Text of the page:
This essay is part of the series “All About China”—a journey into the history and diverse culture of China through essays that shed light on the lasting imprint of China’s past encounters with the Islamic world as well as an exploration of the increasingly vibrant and complex dynamics of contemporary Sino-Middle Eastern relations. Read more ...
The Belt and Road Initiative (BRI) is the central pillar of China’s foreign policy under Xi Jinping, and will likely continue to shape China’s international relations in the coming decades. Chinese leaders emphasize that the BRI is focused on developing connectivity through inclusive cooperation, rather than a strategy that is directed against another state or group of states. Chinese Foreign Minister Wang Yi used a musical metaphor to emphasize the difference, saying, “the initiatives are not China’s solo, but a symphony performed by all relevant countries.”
Despite China’s vision of a non-political initiative, certain BRI projects have potential strategic outcomes that can affect regional power dynamics. States that might otherwise be inclined to cooperate with China on the BRI could perceive elements of the initiative to run counter to their interests. The Gulf Cooperation Council (G.C.C.) states present such a case. They all have strong ties to China and have expressed support for the BRI. At the same time, two major BRI projects, the China-Pakistan Economic Corridor (CPEC) and the China-Central-West Asia Economic Corridor (CCWAEC), have important strategic implications for the G.C.C. In considering the BRI, Gulf leaders have to balance their increasingly important relationship with China against the ways this initiative empowers rivals or threatens their relations with important external powers.
China-G.C.C. Interdependence and BRI Cooperation
China-G.C.C. states cooperation has grown significantly in recent years, and the structure of these bilateral relationships dovetails with China’s BRI cooperation priorities of policy coordination, facilities connectivity, financial integration, unimpeded trade, and people-to-people bonds. This structure was in place long before the BRI was announced in 2013, and is consistent with China’s ‘economic diplomacy’ approach whereby China focuses on developing trade and economic ties with partner states while not focusing on political issues.
This geo-economic approach with G.C.C. states has developed relations around the core of economic interdependence. Sino-G.C.C. trade has increased from just under $10 billion in 2000 to $114 billion in 2016. Taken as a group, the G.C.C. ranks as China’s eighth largest source of imports and eighth largest export destination. Interestingly, of the seven higher ranking trade partners, all but Germany are Asia-Pacific states with long-established trade and historical ties to China. This reinforces a point made by Scobell and Nader in a recent survey: outside the Asia-Pacific, the Middle East is becoming China’s most important region.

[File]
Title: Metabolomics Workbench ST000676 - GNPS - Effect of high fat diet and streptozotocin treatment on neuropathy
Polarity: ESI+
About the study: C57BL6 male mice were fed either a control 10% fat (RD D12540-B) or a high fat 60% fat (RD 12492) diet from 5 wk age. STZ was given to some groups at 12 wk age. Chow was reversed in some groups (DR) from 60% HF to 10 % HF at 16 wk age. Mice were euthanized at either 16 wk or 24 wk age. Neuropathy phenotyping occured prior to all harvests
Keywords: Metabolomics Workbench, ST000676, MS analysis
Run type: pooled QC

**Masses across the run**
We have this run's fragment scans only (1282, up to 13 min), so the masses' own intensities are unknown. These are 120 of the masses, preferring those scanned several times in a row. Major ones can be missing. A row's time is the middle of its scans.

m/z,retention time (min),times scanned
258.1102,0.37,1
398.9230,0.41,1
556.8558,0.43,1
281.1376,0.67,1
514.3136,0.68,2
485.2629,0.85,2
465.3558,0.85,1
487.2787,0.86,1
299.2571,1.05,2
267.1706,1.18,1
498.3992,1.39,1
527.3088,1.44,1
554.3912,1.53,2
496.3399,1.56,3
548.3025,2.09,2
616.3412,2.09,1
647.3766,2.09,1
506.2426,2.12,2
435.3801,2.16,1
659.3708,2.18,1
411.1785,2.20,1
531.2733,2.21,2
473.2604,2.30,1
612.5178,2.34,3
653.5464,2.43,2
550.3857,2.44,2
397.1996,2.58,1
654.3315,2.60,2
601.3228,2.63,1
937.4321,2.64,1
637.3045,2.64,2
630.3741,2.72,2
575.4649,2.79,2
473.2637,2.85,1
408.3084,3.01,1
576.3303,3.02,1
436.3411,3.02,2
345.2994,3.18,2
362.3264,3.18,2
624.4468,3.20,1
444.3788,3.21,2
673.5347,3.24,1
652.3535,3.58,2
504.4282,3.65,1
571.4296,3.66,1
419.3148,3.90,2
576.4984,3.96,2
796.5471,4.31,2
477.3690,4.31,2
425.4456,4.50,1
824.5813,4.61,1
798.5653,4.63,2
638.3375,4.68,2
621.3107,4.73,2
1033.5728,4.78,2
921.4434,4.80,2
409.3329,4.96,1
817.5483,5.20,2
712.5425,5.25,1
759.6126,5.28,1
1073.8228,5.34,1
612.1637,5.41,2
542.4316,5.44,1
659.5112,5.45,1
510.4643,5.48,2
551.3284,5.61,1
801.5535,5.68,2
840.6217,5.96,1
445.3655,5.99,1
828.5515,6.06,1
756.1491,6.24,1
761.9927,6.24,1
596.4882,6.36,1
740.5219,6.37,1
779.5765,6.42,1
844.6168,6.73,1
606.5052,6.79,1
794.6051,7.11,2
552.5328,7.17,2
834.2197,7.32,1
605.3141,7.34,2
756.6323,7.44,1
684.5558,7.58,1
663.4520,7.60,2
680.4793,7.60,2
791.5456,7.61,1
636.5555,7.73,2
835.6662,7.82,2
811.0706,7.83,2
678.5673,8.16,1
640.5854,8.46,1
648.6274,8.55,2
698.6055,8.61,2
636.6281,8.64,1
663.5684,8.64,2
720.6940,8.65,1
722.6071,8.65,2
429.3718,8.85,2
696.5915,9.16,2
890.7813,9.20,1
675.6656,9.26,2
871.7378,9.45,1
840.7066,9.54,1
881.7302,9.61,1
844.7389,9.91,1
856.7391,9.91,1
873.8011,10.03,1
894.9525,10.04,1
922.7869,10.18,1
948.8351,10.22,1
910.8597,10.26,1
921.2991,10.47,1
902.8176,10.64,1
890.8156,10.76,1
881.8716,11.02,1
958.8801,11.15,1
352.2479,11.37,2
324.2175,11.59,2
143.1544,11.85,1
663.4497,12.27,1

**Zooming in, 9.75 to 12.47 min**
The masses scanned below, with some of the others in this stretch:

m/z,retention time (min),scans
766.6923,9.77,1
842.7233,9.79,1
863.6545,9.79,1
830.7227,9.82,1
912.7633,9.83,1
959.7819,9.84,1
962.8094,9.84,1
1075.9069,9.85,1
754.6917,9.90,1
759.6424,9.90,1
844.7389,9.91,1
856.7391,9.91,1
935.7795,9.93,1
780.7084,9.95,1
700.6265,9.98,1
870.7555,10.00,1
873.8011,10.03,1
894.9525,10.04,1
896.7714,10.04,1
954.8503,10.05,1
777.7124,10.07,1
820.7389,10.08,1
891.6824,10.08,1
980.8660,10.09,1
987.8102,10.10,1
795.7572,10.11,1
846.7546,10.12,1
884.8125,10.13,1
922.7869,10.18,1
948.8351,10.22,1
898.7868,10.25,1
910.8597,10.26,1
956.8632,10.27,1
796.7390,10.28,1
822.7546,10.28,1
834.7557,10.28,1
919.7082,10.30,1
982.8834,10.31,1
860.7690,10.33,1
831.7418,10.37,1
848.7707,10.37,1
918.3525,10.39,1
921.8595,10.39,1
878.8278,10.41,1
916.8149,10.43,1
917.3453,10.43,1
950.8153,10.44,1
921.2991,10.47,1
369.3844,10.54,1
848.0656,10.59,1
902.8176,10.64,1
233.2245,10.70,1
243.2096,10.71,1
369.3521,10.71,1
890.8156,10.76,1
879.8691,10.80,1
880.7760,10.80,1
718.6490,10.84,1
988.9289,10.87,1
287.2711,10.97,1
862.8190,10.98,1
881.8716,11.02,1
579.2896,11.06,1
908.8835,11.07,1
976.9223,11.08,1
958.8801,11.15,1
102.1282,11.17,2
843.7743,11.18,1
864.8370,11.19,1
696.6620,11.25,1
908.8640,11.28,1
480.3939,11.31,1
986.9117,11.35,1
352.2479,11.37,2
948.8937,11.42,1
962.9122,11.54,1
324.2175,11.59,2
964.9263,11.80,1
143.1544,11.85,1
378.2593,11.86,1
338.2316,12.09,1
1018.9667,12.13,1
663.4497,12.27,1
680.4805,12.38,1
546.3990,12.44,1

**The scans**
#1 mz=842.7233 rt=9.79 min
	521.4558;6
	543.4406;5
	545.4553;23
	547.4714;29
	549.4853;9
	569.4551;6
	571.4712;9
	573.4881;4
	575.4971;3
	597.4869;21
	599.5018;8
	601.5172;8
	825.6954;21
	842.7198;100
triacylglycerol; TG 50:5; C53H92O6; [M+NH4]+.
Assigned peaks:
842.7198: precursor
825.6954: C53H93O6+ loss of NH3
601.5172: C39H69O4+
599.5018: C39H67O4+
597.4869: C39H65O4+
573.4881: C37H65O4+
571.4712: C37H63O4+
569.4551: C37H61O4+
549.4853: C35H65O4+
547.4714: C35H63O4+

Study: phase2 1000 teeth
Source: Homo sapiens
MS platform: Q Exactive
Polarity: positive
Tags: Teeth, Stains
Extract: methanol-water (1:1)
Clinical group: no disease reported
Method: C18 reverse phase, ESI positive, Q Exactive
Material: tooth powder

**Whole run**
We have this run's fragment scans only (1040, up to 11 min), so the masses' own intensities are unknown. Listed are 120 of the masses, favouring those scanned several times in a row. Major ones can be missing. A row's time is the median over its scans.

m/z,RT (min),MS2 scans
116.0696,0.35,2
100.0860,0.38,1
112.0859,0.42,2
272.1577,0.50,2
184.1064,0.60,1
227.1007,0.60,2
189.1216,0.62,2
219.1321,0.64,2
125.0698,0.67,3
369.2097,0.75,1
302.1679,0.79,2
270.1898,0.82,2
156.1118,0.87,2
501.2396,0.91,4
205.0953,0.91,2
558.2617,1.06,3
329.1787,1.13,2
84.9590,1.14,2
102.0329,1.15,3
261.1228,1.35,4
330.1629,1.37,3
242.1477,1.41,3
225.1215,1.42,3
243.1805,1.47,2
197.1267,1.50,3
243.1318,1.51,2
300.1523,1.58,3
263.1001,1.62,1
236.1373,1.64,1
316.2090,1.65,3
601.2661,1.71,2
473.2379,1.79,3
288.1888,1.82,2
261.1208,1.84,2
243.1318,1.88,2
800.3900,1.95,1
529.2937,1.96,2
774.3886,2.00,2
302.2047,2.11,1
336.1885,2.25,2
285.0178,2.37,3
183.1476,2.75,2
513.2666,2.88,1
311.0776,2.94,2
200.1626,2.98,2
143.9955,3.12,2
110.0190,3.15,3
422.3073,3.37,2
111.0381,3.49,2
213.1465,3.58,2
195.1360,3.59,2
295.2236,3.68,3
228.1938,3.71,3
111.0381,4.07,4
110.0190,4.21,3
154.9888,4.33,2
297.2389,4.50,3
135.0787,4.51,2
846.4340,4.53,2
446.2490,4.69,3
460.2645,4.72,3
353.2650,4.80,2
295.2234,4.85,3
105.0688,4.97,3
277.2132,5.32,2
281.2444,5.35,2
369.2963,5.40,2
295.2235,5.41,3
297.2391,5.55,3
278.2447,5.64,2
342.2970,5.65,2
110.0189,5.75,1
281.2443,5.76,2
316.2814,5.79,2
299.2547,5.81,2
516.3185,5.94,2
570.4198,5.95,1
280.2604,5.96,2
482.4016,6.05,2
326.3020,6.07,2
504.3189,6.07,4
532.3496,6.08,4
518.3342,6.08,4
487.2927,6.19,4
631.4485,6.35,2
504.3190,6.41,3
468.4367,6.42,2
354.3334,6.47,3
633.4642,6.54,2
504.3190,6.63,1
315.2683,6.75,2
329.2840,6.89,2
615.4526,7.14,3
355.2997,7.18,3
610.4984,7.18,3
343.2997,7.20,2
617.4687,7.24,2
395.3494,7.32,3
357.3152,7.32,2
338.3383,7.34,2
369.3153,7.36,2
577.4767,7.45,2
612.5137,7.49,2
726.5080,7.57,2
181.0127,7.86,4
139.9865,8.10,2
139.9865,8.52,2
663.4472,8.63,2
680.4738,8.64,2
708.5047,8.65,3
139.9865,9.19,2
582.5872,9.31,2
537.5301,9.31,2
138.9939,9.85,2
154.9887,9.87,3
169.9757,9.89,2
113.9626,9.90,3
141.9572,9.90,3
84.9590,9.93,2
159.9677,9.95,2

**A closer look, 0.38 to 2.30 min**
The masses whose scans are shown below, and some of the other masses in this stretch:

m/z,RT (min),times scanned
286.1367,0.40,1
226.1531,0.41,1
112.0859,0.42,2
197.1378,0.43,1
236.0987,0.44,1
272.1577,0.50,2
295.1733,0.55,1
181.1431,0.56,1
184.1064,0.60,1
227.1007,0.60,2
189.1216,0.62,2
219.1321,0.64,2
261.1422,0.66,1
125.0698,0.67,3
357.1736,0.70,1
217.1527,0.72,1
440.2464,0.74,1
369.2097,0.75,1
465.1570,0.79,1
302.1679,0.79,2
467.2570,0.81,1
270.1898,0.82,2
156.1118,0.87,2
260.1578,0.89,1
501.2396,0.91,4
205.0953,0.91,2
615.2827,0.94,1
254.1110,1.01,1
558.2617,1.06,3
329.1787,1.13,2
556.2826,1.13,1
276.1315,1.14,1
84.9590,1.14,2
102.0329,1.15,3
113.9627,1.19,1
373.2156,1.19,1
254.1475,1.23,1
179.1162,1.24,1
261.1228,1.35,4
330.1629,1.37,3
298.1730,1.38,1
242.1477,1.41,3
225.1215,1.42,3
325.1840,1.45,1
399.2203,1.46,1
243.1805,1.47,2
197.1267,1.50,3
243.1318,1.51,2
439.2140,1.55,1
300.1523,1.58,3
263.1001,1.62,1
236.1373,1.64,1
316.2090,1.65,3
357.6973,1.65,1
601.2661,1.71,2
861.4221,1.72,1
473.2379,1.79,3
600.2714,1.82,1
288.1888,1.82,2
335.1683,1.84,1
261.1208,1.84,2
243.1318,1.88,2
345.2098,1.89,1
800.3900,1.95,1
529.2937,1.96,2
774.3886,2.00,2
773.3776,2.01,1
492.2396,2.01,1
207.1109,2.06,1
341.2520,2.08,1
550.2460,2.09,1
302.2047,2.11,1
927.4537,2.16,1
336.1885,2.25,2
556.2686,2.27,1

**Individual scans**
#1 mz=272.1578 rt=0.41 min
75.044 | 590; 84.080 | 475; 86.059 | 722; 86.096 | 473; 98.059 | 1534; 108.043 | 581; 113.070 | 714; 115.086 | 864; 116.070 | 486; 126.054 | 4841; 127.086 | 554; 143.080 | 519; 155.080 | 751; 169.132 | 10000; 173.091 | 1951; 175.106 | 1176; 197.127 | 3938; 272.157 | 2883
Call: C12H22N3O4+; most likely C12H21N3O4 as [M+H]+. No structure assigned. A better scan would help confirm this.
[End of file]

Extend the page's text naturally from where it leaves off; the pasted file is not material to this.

In terms of policy coordination, each of the G.C.C. states has announced ambitious development plans. Frequent high-level visits between Chinese and Gulf officials have presented opportunities to coordinate these plans with BRI projects, as illustrated with the case with two Saudi visits to China in the past year. During Crown Prince Mohamed bin Salman’s visit to Beijing in August 2016, he indicated that the BRI is “one of the main pillars of the Saudi Vision 2030 which would seek to make China among the Kingdom’s biggest economic partners.” To this end, he traveled with a delegation including ministers of Commerce and Investment, Energy, Industry and Mineral Resources, Culture and Information, and Information Technology, who participated in a panel discussion titled, “Saudi Vision 2030 and the Belt and Road Initiative: Together for a Promising Future.” During the visit, the two sides signed 15 MOUs for projects associated with the Vision 2030 plan to diversify the Saudi economy. There followed in March 2017 a state visit by King Salman that culminated in the signing of $65 billion worth of deals. In addition, Chinese and Saudi companies signed 22 agreements concerning joint investment opportunities, many of which also focused on Vision 2030 projects. Indeed, recent developments in China’s relations with all of the G.C.C. states have followed a similar pattern, whereby officials have used state visits or multilateral forums to express support for and highlight the complimentary nature of BRI and Gulf development plans. For example, Kuwaiti Ambassador to China, Sameeh Johar Hayat, stated that BRI cooperation with China helps Kuwait achieve its 2035 Vision for Development.
This policy coordination has spillover effects that lead to cooperation on other BRI priorities, especially facilities connectivity. Infrastructure projects feature significantly in the G.C.C. development plans. China is the main foreign investor Oman’s Duqm Free Zone project, for example, with $3.16 billion currently invested and a projected total investment of $10.7 billion over the life of the project. This would present Chinese enterprises with a base of operations on the Arabian Sea, linking them to markets in South Asia, East Africa, and the Arabian Peninsula.